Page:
5 MariaTodorova,Imagining the Balkans(New York 1997).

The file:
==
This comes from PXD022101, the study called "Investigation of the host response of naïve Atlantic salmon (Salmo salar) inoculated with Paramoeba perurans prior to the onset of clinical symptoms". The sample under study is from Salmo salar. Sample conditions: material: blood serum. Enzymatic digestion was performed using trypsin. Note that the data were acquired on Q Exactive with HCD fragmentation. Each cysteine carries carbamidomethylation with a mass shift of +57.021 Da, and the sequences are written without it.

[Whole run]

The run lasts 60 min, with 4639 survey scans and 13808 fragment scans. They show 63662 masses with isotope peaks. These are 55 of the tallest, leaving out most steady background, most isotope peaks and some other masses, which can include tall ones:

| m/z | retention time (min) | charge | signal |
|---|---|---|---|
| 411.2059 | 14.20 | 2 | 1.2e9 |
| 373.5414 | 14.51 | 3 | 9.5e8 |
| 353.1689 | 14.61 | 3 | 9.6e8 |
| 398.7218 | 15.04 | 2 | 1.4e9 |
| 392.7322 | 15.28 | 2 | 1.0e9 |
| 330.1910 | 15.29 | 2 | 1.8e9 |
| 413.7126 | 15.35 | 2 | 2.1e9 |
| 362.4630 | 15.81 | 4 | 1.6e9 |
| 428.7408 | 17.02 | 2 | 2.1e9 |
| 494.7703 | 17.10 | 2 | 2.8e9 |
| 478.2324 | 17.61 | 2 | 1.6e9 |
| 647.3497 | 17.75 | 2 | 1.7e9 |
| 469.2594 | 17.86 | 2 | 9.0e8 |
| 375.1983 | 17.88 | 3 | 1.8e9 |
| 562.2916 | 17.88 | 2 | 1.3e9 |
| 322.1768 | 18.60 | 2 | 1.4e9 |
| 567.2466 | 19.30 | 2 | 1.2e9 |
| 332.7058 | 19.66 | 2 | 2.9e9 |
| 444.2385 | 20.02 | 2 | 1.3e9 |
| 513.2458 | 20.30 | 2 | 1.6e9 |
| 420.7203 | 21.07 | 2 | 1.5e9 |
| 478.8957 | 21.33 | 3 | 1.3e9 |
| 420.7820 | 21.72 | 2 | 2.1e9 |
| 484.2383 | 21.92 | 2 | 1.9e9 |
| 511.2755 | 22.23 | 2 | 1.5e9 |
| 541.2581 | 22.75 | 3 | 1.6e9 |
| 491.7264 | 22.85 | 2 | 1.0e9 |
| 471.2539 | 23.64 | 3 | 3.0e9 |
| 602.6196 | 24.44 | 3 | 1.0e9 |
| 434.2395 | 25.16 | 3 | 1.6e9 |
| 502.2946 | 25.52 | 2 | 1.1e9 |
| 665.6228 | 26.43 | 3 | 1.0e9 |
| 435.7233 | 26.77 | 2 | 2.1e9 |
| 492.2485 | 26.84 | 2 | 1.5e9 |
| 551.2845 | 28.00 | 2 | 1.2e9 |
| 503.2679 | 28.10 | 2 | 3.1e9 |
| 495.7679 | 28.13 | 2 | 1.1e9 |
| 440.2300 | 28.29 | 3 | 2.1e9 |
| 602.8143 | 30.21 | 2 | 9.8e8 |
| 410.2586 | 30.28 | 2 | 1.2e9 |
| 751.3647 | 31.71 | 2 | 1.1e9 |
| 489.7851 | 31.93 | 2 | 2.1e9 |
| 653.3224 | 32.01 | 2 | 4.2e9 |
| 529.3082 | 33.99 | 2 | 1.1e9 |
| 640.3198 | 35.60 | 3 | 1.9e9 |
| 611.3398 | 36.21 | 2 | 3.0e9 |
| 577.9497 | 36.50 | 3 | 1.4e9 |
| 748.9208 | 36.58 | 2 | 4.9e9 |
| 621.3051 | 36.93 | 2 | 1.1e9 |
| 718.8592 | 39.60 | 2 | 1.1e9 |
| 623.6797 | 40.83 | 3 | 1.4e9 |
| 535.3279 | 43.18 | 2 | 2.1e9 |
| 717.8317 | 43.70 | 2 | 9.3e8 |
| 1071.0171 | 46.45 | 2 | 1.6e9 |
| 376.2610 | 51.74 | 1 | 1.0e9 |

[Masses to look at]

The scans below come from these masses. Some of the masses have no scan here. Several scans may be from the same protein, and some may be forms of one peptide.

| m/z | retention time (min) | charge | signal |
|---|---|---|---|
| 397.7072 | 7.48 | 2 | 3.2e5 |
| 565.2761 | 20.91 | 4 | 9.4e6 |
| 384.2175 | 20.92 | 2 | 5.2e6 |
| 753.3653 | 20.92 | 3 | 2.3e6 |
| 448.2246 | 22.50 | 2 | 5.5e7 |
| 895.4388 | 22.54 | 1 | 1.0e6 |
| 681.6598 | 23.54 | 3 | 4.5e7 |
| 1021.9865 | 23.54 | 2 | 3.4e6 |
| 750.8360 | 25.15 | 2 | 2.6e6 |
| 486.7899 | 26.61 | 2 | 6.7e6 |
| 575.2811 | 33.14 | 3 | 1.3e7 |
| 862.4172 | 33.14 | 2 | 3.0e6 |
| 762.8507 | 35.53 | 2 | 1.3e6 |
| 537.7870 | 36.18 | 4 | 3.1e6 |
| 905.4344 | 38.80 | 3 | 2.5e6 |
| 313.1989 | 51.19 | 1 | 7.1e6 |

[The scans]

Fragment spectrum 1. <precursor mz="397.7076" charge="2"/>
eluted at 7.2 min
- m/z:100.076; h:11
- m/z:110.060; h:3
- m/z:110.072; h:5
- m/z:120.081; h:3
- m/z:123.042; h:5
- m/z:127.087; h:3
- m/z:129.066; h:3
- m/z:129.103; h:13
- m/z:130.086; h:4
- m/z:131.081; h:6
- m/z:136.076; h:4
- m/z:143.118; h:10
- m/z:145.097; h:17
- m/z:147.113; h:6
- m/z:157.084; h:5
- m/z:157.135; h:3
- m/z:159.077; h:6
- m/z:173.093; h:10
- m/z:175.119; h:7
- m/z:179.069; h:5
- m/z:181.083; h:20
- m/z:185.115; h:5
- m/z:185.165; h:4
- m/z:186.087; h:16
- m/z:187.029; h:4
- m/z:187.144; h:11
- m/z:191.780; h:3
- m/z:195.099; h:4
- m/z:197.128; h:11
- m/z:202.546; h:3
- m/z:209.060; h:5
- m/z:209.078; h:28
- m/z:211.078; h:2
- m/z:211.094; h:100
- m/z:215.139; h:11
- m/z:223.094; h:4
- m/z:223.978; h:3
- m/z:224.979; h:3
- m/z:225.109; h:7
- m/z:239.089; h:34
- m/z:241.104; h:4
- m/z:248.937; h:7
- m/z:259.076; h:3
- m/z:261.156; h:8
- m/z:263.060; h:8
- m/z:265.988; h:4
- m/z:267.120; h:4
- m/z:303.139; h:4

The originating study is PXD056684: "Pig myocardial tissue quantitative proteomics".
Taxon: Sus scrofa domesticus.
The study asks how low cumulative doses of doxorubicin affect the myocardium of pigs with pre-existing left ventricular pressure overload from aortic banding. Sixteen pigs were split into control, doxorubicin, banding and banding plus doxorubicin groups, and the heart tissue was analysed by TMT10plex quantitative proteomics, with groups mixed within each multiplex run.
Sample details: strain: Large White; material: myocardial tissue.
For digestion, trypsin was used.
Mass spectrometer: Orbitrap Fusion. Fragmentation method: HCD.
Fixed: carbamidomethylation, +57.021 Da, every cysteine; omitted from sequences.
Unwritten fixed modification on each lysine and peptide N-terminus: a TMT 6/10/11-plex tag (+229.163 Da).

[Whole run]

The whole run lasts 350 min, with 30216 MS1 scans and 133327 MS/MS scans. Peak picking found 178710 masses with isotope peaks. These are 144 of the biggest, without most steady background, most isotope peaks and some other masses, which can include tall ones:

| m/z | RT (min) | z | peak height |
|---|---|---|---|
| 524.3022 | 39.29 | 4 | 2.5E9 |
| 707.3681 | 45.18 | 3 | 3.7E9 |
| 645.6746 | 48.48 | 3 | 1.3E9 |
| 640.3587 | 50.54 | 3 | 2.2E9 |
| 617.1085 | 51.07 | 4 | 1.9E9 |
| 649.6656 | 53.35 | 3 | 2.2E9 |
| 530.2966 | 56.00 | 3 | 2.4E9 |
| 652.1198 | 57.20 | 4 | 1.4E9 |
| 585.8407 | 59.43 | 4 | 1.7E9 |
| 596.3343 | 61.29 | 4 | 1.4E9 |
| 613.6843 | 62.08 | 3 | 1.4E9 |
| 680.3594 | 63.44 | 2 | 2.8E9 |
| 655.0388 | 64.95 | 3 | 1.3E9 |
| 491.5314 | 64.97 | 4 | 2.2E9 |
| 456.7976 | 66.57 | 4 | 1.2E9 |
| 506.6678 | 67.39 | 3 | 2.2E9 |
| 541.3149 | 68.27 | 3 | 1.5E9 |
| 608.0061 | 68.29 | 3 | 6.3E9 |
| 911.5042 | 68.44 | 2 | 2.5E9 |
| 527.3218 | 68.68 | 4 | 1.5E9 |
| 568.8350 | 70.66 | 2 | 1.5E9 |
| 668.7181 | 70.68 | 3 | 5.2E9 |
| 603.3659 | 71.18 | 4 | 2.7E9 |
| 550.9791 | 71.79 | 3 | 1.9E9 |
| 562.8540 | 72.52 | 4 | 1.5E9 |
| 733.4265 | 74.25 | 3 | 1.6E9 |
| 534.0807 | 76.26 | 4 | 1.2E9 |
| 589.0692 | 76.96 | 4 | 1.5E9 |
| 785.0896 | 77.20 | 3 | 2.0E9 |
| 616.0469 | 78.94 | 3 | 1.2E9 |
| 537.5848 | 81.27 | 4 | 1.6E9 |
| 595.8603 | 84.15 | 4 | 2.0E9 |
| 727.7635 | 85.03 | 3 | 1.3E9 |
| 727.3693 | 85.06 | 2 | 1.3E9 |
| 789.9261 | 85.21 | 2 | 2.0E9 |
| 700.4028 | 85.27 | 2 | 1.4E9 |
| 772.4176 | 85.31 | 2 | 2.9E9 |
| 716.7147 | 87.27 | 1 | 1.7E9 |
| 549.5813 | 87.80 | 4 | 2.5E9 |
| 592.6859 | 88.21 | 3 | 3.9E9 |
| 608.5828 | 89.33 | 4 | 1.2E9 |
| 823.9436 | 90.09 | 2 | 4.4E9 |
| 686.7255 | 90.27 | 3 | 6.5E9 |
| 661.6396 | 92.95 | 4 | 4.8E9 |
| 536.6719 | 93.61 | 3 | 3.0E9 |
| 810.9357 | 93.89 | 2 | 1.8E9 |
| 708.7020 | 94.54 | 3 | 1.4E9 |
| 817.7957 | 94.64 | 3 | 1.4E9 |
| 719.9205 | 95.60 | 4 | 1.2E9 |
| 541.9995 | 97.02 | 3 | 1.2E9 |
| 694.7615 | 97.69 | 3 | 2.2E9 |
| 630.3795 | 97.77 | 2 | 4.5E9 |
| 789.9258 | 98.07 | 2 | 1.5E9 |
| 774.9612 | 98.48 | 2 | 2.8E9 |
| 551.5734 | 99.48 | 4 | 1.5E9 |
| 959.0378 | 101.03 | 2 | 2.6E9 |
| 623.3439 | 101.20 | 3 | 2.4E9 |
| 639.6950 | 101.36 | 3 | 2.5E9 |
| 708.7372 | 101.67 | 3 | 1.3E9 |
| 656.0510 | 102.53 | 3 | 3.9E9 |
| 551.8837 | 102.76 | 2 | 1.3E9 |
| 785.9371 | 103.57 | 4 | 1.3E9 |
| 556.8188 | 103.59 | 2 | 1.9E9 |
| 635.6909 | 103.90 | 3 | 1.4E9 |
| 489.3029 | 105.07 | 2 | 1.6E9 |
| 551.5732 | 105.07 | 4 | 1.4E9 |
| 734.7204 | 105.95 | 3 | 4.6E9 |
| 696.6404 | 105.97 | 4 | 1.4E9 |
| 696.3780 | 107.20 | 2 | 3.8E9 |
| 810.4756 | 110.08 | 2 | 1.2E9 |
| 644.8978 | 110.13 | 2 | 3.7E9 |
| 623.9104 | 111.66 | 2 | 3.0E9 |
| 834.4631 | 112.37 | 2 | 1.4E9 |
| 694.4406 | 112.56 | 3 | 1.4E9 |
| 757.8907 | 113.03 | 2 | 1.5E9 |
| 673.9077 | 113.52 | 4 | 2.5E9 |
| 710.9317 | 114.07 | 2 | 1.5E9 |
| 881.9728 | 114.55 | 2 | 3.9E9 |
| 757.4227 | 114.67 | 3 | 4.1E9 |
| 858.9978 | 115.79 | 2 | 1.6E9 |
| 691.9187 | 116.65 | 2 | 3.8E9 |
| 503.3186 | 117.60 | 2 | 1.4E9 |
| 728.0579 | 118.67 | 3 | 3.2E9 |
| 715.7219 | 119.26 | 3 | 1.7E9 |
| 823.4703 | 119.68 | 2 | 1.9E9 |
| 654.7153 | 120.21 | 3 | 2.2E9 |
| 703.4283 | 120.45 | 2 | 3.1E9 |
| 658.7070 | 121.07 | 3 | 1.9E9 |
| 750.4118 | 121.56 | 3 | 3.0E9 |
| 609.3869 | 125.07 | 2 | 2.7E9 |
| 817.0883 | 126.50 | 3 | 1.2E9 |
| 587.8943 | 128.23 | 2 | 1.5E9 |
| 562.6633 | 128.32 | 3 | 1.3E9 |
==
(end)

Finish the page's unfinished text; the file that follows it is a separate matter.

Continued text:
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the opposition of the regime, the leadership demanded the democratization refused democratic to comply. Instead of introducing Titochoseto reforms, in order stirup the rivalry his gripon between the Serbs andCroats to retain in 1971: As a and Tito remarked 'TitocomSerb communist loyalist power. and Croatian-Serb Albanian-Serb mitteda historical errorby encouraging willpaya heavy conflict. Yugoslavia priceforit.'6 wasin thegripof a nationalist feverof a different Around thattime,Greece kind altogether. Greecebelonged to the 'FreeWorld'and was ruledby a withtherecent of Greece, this Forthosefamiliar military history dictatorship. was no contradiction. The 1940s were crucialin the shapingof postwar the of a communist-led resistance movement Greece. Thedevelopment during in theGreek of violent conflicts thatculminated Axisoccupation ledto a series firstby the British CivilWar(1946-49).The Greek supported government, Greece on the sideof the and laterby the USA,won the CivilWar,putting and DavidH. Civil War were The of the West. far-reaching, consequences of the political, an excellent since1945 provides Closein his Greece survey of in postwar Thepostwar socialhistory Greece. economic andsocialchanges of historians andhis contributhe interest hasonlyrecently attracted Greece fromthe other to theauthor, differed tion is veryvaluable.7 Greece, according more in threerespects. it was and Balkan countries First, ethnically religiously small thanks to the of more coherent and predominance homogeneous socially of parliamentarism andthird, it hada longhistory Second, familybusinesses. state it was distinguished a administration (6-7). by highly-centralized afterthe of a dictatorial Greece didnot seetheestablishment regime Although in similar the faqade of a parliaCivilWar(asso oftenhappens cases),under discrimination of the and repression mentary regimetherewas systematic - the Communist remained outlawed leftistopposition Party,for instance, until 1974. Nationalism becamethe unifying ideologyin the campof the - not the aggressive, cenirredentist nationalism of the nineteenth winners anti-communism. Extreme anti-communism but rather a tury, state-sponsored in extraparliamentary like arenas nurtured authoritarian tendencies, especially in domestic intervened the monarchy, the USA,whichconspicuously affairs, in the 1950sandearly influence increase andthearmy, whichsawits political to thesocialunrest, 1960s.Themilitary politicoupin 1967wastheiranswer the mid-1960s. Theideology of cal polarization andgovernmental instability of the colonels'dictatorship (1967-74) was based on an obsessiveantinationalism because of theGreek-Turkish communism anda moretraditional The of the islandof in Turkish invasion the question. Cyprus entanglement in the summer of 1974 andits partition by the couporgatriggered Cyprus the Cypriot nizedby the dictatorship in Athens with a viewto overthrowing